The staff of the Senate Defense Appropriations Subcommittee simply calls the Defense Department. They don’t call Secretary of Defense Donald Rumsfeld, or even one of his senior managers. Instead, they call mid-level bureaucrats who oversee specific programs and ask them if they want the add-on that a particular member has requested. If the answer is yes, the add-on will almost certainly get at least some money (unless the requester flunks test #1 above). If the DOD contact says no, the item will almost certainly get nothing.

This vetting process has lots of advantages. Members of Congress are virtually extorted into supporting defense appropriations bills. Also, in those numerous cases when an item flunks test #2 with the DOD, the appropriators can, and do, blame the Pentagon rather than making themselves be the object of resentment and retaliation from disappointed pork-hunting senators.

It all makes for an orderly, manageable system where everybody is satisfied ­ at least everybody in Congress; soldiers, Marines, etc., are clearly not a primary consideration.

In Conclusion

So, if you think “pork” in defense bills is stupid stuff that members of Congress stuff down the unwilling throat of the Defense Department, you’d be quite wrong. It’s worse than that; “pork” is unevaluated spending that Congress approves for its own membership on a bipartisan basis with the acquiescence of unnamed bureaucrats in the Pentagon. It is literally a step into the known in regards to cost, quality, and need.

Winslow T. Wheeler is the Director of the Straus Military Reform Project at the Center for Defense Information. He spent 31 years working for US Senators from both parties and the Government Accountability Office. He contributed an essay on the defense budget to CounterPunch’s new book: Dime’s Worth of Difference. Wheeler’s new book, “The Wastrels of Defense: How Congress Sabotages U.S. Security,” is published by the Naval Institute Press.

 

 

More articles by:

Winslow T. Wheeler is the Director of the Straus Military Reform Project at the Project on Government Oversight.  He spent 31 years working for the Government Accountability Office and both Republican and Democratic Senators on national security issues.

November 20, 2017
T.J. Coles
Doomsday Scenarios: the UK’s Hair-Raising Admissions About the Prospect of Nuclear War and Accident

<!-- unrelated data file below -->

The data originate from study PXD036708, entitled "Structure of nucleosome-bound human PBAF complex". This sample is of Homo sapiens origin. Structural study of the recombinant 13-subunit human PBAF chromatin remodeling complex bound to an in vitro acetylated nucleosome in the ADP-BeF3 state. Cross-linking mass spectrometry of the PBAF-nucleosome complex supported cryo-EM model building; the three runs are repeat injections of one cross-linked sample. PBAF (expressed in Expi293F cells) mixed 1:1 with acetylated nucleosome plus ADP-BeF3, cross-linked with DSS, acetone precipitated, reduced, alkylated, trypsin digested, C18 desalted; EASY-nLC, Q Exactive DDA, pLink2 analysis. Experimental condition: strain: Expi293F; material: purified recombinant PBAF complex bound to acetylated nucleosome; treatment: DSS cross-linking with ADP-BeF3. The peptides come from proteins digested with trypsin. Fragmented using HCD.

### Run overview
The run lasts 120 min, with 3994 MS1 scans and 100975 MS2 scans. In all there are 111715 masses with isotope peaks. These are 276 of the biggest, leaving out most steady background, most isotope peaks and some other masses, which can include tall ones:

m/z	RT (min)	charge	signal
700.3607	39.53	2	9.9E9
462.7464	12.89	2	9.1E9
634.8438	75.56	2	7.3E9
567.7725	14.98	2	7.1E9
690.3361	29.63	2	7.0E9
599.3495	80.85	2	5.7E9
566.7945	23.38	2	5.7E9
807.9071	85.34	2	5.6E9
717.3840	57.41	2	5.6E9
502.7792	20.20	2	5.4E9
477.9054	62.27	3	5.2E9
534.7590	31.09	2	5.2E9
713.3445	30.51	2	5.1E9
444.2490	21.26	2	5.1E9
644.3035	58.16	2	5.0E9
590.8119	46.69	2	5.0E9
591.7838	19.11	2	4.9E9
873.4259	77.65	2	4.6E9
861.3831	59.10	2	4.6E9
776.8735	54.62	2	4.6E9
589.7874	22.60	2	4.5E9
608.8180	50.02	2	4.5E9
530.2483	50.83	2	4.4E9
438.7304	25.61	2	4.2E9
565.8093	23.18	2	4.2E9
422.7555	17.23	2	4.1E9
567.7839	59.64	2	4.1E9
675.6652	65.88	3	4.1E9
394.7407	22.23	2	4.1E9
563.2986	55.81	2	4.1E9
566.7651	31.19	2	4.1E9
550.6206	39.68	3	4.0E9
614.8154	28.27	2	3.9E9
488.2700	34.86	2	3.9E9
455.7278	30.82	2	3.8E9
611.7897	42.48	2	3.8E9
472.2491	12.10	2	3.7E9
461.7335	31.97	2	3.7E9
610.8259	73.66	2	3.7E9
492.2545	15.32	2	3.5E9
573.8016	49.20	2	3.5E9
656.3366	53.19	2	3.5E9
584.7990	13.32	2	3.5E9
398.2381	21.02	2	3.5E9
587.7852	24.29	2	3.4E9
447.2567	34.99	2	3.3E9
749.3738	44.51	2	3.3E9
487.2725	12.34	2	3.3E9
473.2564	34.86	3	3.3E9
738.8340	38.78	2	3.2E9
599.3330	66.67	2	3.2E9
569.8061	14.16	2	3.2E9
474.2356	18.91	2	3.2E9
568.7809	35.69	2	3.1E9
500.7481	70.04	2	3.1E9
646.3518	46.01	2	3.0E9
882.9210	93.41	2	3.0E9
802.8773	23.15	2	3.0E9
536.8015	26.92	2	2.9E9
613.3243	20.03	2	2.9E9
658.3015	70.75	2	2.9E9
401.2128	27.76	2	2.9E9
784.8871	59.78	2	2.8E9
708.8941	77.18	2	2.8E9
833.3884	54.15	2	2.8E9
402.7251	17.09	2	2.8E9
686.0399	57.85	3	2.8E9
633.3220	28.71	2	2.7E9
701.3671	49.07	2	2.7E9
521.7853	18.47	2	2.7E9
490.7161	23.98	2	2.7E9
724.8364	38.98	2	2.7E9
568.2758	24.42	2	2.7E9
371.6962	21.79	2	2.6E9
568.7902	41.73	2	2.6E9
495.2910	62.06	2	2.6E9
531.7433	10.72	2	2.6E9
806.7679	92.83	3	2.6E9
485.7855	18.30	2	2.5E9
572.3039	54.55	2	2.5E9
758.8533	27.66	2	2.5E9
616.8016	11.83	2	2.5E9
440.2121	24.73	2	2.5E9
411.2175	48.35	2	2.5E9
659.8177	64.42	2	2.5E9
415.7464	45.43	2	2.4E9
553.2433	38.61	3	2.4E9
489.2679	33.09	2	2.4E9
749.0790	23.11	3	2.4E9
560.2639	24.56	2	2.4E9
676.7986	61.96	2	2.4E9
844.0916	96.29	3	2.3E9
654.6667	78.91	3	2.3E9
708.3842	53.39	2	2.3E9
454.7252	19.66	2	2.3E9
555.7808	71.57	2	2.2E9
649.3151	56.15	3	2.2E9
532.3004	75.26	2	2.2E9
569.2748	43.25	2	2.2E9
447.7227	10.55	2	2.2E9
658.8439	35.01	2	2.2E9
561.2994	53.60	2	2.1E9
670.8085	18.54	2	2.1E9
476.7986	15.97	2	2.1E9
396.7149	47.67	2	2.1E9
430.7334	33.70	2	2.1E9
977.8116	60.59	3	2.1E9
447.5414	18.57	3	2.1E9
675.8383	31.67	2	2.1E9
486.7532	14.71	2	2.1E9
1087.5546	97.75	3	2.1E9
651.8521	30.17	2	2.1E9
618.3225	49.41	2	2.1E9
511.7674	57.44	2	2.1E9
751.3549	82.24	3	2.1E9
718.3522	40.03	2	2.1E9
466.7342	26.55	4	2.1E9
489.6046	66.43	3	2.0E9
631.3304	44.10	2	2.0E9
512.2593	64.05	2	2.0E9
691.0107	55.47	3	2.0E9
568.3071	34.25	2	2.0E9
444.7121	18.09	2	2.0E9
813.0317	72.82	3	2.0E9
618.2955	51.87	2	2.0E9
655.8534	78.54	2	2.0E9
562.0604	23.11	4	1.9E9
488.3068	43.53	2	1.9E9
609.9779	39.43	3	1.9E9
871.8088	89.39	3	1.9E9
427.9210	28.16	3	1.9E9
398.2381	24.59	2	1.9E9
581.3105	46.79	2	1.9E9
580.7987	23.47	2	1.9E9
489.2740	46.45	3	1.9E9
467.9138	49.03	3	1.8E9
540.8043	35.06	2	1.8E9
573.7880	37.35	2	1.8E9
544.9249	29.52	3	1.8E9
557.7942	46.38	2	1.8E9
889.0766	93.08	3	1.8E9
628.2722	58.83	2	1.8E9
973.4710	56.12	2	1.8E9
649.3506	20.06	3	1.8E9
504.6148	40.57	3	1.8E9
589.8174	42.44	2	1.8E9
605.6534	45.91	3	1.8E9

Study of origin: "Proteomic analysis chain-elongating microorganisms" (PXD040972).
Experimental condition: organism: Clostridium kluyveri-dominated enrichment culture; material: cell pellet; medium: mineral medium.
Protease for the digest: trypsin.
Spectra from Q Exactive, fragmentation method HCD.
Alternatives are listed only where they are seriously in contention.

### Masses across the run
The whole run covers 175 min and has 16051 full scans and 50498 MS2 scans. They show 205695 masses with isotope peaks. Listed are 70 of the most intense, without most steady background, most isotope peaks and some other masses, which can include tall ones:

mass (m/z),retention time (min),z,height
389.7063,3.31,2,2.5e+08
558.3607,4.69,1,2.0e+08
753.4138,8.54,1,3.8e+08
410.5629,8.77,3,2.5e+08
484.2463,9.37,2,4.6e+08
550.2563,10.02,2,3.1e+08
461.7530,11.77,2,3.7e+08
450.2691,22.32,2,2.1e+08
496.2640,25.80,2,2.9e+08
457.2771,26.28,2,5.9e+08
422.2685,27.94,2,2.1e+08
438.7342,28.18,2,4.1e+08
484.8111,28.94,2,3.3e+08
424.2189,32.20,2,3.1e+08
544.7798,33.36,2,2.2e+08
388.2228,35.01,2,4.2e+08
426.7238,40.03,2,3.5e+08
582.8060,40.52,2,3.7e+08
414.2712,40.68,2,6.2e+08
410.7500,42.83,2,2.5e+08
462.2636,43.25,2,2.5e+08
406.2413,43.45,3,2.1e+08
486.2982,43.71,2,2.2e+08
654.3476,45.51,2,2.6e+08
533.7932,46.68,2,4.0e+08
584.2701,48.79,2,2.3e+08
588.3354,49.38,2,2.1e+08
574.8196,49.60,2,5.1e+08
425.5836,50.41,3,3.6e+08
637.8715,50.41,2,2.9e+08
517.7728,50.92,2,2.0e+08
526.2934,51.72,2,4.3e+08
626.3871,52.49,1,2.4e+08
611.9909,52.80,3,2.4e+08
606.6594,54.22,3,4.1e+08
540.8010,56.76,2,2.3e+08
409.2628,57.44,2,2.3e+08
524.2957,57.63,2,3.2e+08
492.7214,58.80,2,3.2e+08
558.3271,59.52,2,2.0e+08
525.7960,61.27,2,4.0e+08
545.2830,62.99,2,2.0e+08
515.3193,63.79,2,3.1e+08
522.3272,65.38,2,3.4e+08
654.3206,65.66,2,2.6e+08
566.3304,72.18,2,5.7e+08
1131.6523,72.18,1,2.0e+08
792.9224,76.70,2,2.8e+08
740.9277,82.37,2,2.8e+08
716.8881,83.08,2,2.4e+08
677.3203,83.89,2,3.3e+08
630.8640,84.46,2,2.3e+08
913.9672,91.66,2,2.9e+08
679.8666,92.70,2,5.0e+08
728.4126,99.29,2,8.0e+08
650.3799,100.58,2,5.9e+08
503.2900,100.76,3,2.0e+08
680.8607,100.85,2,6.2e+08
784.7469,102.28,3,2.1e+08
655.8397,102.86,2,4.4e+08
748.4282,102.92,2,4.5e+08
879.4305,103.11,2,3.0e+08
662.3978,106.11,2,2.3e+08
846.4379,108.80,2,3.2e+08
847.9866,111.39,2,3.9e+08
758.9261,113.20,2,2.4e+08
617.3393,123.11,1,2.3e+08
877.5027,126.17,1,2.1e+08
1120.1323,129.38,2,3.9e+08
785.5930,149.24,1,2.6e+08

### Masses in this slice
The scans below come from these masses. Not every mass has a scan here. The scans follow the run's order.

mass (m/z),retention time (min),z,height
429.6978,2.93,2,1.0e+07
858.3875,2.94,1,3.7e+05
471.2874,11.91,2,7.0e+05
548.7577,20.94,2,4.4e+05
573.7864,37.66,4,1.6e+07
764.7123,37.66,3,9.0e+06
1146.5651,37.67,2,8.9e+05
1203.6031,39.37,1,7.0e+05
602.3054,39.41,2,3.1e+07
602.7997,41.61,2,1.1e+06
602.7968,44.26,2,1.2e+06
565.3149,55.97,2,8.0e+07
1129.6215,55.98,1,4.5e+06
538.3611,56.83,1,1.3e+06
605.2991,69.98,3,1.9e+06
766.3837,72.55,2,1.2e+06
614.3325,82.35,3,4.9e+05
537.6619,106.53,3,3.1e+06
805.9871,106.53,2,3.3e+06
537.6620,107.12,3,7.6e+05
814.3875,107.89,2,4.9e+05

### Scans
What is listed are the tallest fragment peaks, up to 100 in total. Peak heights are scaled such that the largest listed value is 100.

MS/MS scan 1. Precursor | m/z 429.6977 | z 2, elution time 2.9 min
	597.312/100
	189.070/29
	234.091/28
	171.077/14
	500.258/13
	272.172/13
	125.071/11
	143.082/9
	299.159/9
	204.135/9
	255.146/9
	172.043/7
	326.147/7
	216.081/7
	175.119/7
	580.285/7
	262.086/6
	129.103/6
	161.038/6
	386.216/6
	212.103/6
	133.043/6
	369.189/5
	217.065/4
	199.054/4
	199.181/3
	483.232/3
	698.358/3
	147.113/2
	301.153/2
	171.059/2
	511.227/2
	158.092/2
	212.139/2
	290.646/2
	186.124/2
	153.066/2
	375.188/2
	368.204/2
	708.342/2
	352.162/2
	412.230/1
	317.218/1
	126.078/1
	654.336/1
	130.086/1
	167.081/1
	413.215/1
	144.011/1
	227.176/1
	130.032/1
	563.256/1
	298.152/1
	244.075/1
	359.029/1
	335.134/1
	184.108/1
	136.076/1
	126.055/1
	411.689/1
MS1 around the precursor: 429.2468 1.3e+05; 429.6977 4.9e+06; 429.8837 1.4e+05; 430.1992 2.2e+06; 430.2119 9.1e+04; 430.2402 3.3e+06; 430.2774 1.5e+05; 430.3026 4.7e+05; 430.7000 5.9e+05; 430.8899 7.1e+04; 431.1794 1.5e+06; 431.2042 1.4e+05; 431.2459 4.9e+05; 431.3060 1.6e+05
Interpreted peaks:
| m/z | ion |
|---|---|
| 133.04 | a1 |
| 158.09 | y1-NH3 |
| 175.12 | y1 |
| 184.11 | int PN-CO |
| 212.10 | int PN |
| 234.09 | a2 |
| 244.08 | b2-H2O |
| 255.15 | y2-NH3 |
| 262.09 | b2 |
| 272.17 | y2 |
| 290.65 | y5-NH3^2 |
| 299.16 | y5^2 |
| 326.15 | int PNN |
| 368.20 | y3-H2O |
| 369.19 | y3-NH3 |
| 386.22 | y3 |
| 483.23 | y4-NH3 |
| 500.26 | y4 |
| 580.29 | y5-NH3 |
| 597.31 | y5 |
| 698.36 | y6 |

Peter Linebaugh
On the 800th Anniversary of the Charter of the Forest
Sheldon Richman
Assertions, Facts and CNN
Ben Debney
Plebiscites: Why Stop at One?
LV Filson
Yemen’s Collective Starvation: Where Money Can’t Buy Food, Water or Medicine
Thomas Knapp
Impeachment Theater, 2017 Edition
Binoy Kampmark
Trump in Asia
Curtis FJ Doebbler
COP23: Truth Without Consequences?
Louisa Willcox
Obesity in Bears: Vital and Beautiful
Deborah James
E-Commerce and the WTO
Ann Garrison
Burundi Defies the Imperial Criminal Court: an Interview with John Philpot
Robert Koehler
Trapped in ‘a Man’s World’
Stephen Cooper
Wiping the Stain of Capital Punishment Clean
Weekend Edition
November 17, 2017
Friday - Sunday
Paul Street
Thank an Anti-War Veteran
Andrew Levine
What’s Wrong With Bible Thumpers Nowadays?
Jeffrey St. Clair - Alexander Cockburn
The CIA’s House of Horrors: the Abominable Dr. Gottlieb
Wendy Wolfson – Ken Levy
Why We Need to Take Animal Cruelty Much More Seriously
Mike Whitney
Brennan and Clapper: Elder Statesmen or Serial Fabricators?
David Rosen
Of Sex Abusers and Sex Offenders
Ryan LaMothe
A Christian Nation?
Dave Lindorff
Trump’s Finger on the Button: Why No President Should Have the Authority to Launch Nuclear Weapons
W. T. Whitney
A Bizarre US Pretext for Military Intrusion in South America
Deepak Tripathi
Sex, Lies and Incompetence: Britain’s Ruling Establishment in Crisis 
Howard Lisnoff
Who You’re Likely to Meet (and Not Meet) on a College Campus Today
Roy Morrison
Trump’s Excellent Asian Adventure
John W. Whitehead
Financial Tyranny
Ted Rall
How Society Makes Victimhood a No-Win Proposition
Jim Goodman
Stop Pretending the Estate Tax has Anything to do With Family Farmers
Thomas Klikauer
The Populism of Germany’s New Nazis
Murray Dobbin
Is Trudeau Ready for a Middle East war?
Jeiddy Martínez Armas
Firearm Democracy
Jill Richardson
Washington’s War on Poor Grad Students
Ralph Nader
The Rule of Power Over the Rule of Law
Justin O'Hagan
Capitalism Equals Peace?
Matthew Stevenson
Into Africa: From the Red Sea to Nairobi
Geoff Dutton
The Company We Sadly Keep
Evan Jones
The Censorship of Jacques Sapir, French Dissident
Linn Washington Jr.
Meek Moment Triggers Demands for Justice Reform
Gerry Brown
TPP, Indo Pacific, QUAD: What’s Next to Contain China’s Rise?
Robert Fisk
The Exile of Saad Hariri
Romana Rubeo - Ramzy Baroud
Anti-BDS Laws and Pro-Israeli Parliament: Zionist Hasbara is Winning in Italy
Robert J. Burrowes
Why are Police in the USA so Terrified?
Chuck Collins
Stop Talking About ‘Winners and Losers’ From Corporate Tax Cuts
Ron Jacobs
Private Property Does Not Equal Freedom
Kollibri terre Sonnenblume
Mass Shootings, Male Toxicity and their Roots in Agriculture
FacebookTwitterGoogle+RedditEmail